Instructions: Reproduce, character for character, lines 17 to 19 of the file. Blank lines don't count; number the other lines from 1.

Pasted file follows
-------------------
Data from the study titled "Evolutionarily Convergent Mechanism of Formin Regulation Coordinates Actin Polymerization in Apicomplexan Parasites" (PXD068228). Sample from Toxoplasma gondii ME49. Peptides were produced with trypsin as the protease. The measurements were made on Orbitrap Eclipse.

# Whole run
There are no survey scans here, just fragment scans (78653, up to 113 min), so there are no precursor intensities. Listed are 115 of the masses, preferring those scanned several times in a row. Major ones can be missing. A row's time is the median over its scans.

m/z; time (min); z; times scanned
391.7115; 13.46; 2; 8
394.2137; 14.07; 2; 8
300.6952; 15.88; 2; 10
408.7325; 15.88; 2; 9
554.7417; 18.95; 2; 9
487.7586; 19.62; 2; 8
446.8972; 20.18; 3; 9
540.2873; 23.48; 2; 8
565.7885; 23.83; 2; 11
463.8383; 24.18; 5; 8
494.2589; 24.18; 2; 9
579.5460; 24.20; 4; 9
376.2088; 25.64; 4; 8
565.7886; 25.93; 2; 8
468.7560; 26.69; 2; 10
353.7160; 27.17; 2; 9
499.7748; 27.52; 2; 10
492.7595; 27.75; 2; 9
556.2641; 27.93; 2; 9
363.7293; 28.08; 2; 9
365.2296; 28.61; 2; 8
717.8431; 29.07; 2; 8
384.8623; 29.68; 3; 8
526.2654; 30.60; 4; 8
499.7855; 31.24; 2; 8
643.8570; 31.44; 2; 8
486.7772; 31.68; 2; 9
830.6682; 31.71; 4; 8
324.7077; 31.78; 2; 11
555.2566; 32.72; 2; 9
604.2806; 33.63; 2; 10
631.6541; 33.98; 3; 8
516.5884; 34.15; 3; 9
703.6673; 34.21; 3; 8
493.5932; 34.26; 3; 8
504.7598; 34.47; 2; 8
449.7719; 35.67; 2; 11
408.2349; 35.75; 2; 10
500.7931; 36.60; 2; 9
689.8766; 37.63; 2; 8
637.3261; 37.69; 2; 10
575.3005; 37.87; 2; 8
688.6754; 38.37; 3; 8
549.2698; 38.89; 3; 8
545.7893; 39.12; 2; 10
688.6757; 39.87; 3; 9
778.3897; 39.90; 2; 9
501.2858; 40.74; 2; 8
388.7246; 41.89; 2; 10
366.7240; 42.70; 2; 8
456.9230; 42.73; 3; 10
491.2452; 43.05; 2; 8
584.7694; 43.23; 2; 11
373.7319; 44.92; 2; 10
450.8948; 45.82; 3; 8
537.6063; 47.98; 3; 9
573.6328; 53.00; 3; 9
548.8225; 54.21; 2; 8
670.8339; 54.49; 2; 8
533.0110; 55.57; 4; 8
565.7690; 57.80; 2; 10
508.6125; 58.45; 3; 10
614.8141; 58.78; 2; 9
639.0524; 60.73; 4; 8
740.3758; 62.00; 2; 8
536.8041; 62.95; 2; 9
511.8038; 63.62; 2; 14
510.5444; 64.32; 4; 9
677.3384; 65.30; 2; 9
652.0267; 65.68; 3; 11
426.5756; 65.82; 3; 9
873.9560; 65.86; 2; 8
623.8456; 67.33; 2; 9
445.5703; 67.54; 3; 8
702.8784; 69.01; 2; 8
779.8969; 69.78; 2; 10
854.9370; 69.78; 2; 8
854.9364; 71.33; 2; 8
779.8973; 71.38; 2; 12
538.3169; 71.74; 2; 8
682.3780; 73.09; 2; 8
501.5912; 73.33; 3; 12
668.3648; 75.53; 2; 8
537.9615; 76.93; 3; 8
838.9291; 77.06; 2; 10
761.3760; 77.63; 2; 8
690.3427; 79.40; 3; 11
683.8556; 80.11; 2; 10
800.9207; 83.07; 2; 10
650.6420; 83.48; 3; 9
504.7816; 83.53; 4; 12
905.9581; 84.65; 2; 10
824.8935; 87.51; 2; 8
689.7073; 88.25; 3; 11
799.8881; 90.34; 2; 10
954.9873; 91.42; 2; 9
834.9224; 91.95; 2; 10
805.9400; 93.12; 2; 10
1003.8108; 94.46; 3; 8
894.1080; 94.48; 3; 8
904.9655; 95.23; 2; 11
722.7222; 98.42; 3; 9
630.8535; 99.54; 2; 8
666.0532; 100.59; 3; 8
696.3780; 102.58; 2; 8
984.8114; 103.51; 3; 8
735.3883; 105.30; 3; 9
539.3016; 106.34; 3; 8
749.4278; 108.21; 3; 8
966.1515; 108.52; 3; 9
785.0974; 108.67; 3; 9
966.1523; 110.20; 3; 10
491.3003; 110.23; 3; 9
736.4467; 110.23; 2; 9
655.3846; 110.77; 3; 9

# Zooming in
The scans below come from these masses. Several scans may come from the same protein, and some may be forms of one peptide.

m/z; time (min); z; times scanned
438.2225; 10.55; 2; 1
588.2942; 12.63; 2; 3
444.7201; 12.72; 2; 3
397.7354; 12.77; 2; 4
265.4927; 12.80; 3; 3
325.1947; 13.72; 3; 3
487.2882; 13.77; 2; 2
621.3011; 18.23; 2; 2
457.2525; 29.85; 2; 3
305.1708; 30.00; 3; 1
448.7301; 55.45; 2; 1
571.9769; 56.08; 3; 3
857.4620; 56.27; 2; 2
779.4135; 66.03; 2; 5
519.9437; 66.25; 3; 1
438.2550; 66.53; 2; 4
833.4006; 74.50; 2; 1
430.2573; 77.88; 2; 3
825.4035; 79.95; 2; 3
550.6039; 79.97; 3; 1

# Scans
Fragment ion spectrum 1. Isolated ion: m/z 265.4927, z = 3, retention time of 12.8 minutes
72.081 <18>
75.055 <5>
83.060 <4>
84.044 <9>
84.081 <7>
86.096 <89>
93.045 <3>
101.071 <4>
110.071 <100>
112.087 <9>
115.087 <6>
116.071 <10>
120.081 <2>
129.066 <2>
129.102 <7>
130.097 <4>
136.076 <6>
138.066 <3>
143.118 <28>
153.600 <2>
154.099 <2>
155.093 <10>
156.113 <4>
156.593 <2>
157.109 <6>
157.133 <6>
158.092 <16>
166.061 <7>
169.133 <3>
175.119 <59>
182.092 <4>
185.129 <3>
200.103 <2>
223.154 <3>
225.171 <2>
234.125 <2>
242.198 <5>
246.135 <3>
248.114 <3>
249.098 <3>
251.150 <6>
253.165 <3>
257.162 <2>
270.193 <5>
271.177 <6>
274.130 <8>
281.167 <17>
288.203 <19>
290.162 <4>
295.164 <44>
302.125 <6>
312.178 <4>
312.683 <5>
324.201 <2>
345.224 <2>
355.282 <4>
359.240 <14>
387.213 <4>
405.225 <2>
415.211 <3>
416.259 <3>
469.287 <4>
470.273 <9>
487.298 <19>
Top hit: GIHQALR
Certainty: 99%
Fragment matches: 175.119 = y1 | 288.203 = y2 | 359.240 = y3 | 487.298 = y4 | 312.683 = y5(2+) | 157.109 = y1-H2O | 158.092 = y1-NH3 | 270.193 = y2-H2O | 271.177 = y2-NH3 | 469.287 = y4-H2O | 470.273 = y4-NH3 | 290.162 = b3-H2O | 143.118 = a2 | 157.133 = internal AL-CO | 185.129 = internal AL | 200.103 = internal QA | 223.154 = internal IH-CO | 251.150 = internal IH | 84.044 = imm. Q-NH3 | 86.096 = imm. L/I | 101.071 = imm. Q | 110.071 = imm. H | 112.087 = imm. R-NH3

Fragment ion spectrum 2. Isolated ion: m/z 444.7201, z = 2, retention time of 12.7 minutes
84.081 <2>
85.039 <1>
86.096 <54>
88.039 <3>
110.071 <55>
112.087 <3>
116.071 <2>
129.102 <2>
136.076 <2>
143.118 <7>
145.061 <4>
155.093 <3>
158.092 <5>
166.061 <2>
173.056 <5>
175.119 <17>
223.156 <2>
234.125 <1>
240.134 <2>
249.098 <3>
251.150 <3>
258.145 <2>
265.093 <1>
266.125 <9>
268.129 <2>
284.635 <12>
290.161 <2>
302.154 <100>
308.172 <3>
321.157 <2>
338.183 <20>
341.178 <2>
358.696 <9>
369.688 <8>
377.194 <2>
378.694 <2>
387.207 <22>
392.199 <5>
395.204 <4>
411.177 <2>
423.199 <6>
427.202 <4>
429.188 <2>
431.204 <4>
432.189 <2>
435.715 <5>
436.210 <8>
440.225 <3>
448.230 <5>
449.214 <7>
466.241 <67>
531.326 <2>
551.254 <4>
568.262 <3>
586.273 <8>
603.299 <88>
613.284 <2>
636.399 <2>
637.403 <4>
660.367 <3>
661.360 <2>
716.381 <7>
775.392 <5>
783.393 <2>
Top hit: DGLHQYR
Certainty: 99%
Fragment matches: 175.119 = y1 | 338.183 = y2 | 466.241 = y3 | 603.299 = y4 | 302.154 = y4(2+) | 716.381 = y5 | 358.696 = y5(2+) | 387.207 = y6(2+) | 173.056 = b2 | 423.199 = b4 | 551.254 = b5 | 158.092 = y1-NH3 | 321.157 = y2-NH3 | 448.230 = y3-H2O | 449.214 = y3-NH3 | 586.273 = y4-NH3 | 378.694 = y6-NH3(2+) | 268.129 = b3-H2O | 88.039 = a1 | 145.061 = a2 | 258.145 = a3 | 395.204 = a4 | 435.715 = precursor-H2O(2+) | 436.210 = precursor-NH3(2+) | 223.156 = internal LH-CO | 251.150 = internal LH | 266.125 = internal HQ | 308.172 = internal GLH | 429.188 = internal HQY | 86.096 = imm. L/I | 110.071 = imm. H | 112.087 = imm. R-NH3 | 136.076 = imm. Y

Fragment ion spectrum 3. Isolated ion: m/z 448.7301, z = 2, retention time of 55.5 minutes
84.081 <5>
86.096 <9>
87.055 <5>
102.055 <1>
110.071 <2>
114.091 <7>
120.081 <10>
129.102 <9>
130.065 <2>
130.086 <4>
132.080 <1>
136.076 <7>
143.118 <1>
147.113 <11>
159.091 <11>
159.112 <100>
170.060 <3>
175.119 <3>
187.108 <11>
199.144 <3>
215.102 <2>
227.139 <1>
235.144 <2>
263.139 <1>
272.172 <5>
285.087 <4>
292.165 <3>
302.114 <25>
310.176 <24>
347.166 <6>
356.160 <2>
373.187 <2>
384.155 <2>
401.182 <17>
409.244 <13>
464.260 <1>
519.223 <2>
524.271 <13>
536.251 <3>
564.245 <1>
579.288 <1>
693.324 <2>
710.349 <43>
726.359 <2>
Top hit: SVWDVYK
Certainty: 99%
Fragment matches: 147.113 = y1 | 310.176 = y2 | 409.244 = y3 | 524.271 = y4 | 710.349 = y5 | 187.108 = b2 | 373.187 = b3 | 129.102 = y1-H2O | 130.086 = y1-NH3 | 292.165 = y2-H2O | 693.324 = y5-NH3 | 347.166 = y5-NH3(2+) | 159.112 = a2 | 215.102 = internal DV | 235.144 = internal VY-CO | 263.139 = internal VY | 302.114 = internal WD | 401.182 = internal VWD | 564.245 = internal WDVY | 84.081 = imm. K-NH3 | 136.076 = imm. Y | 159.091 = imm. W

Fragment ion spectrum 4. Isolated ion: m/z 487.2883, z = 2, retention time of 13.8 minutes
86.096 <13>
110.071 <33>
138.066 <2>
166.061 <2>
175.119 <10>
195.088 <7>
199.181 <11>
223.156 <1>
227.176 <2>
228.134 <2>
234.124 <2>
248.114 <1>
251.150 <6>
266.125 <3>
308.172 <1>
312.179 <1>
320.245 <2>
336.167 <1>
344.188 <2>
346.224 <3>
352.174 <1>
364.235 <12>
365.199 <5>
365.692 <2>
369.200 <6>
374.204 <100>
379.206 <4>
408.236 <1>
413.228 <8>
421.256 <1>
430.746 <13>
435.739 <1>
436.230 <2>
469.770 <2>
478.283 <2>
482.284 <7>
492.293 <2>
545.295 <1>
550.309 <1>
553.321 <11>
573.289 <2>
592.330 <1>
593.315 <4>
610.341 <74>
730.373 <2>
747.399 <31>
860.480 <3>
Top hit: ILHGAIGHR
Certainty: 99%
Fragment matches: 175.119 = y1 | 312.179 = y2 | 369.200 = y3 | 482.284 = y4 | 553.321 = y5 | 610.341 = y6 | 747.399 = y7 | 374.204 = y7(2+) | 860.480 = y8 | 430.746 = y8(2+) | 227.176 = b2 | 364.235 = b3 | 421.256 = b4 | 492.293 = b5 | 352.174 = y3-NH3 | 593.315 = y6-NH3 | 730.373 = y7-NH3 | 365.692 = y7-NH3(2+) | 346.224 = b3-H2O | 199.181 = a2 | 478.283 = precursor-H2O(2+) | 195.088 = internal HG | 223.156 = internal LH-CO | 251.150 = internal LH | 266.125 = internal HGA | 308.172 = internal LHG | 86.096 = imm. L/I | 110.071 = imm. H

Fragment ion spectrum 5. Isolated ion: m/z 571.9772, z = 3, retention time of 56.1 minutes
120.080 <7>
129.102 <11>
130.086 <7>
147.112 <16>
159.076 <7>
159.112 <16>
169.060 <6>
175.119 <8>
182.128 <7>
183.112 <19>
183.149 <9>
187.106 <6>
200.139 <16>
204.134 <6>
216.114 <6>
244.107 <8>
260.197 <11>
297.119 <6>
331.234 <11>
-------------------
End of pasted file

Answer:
376.2088; 25.64; 4; 8
565.7886; 25.93; 2; 8
468.7560; 26.69; 2; 10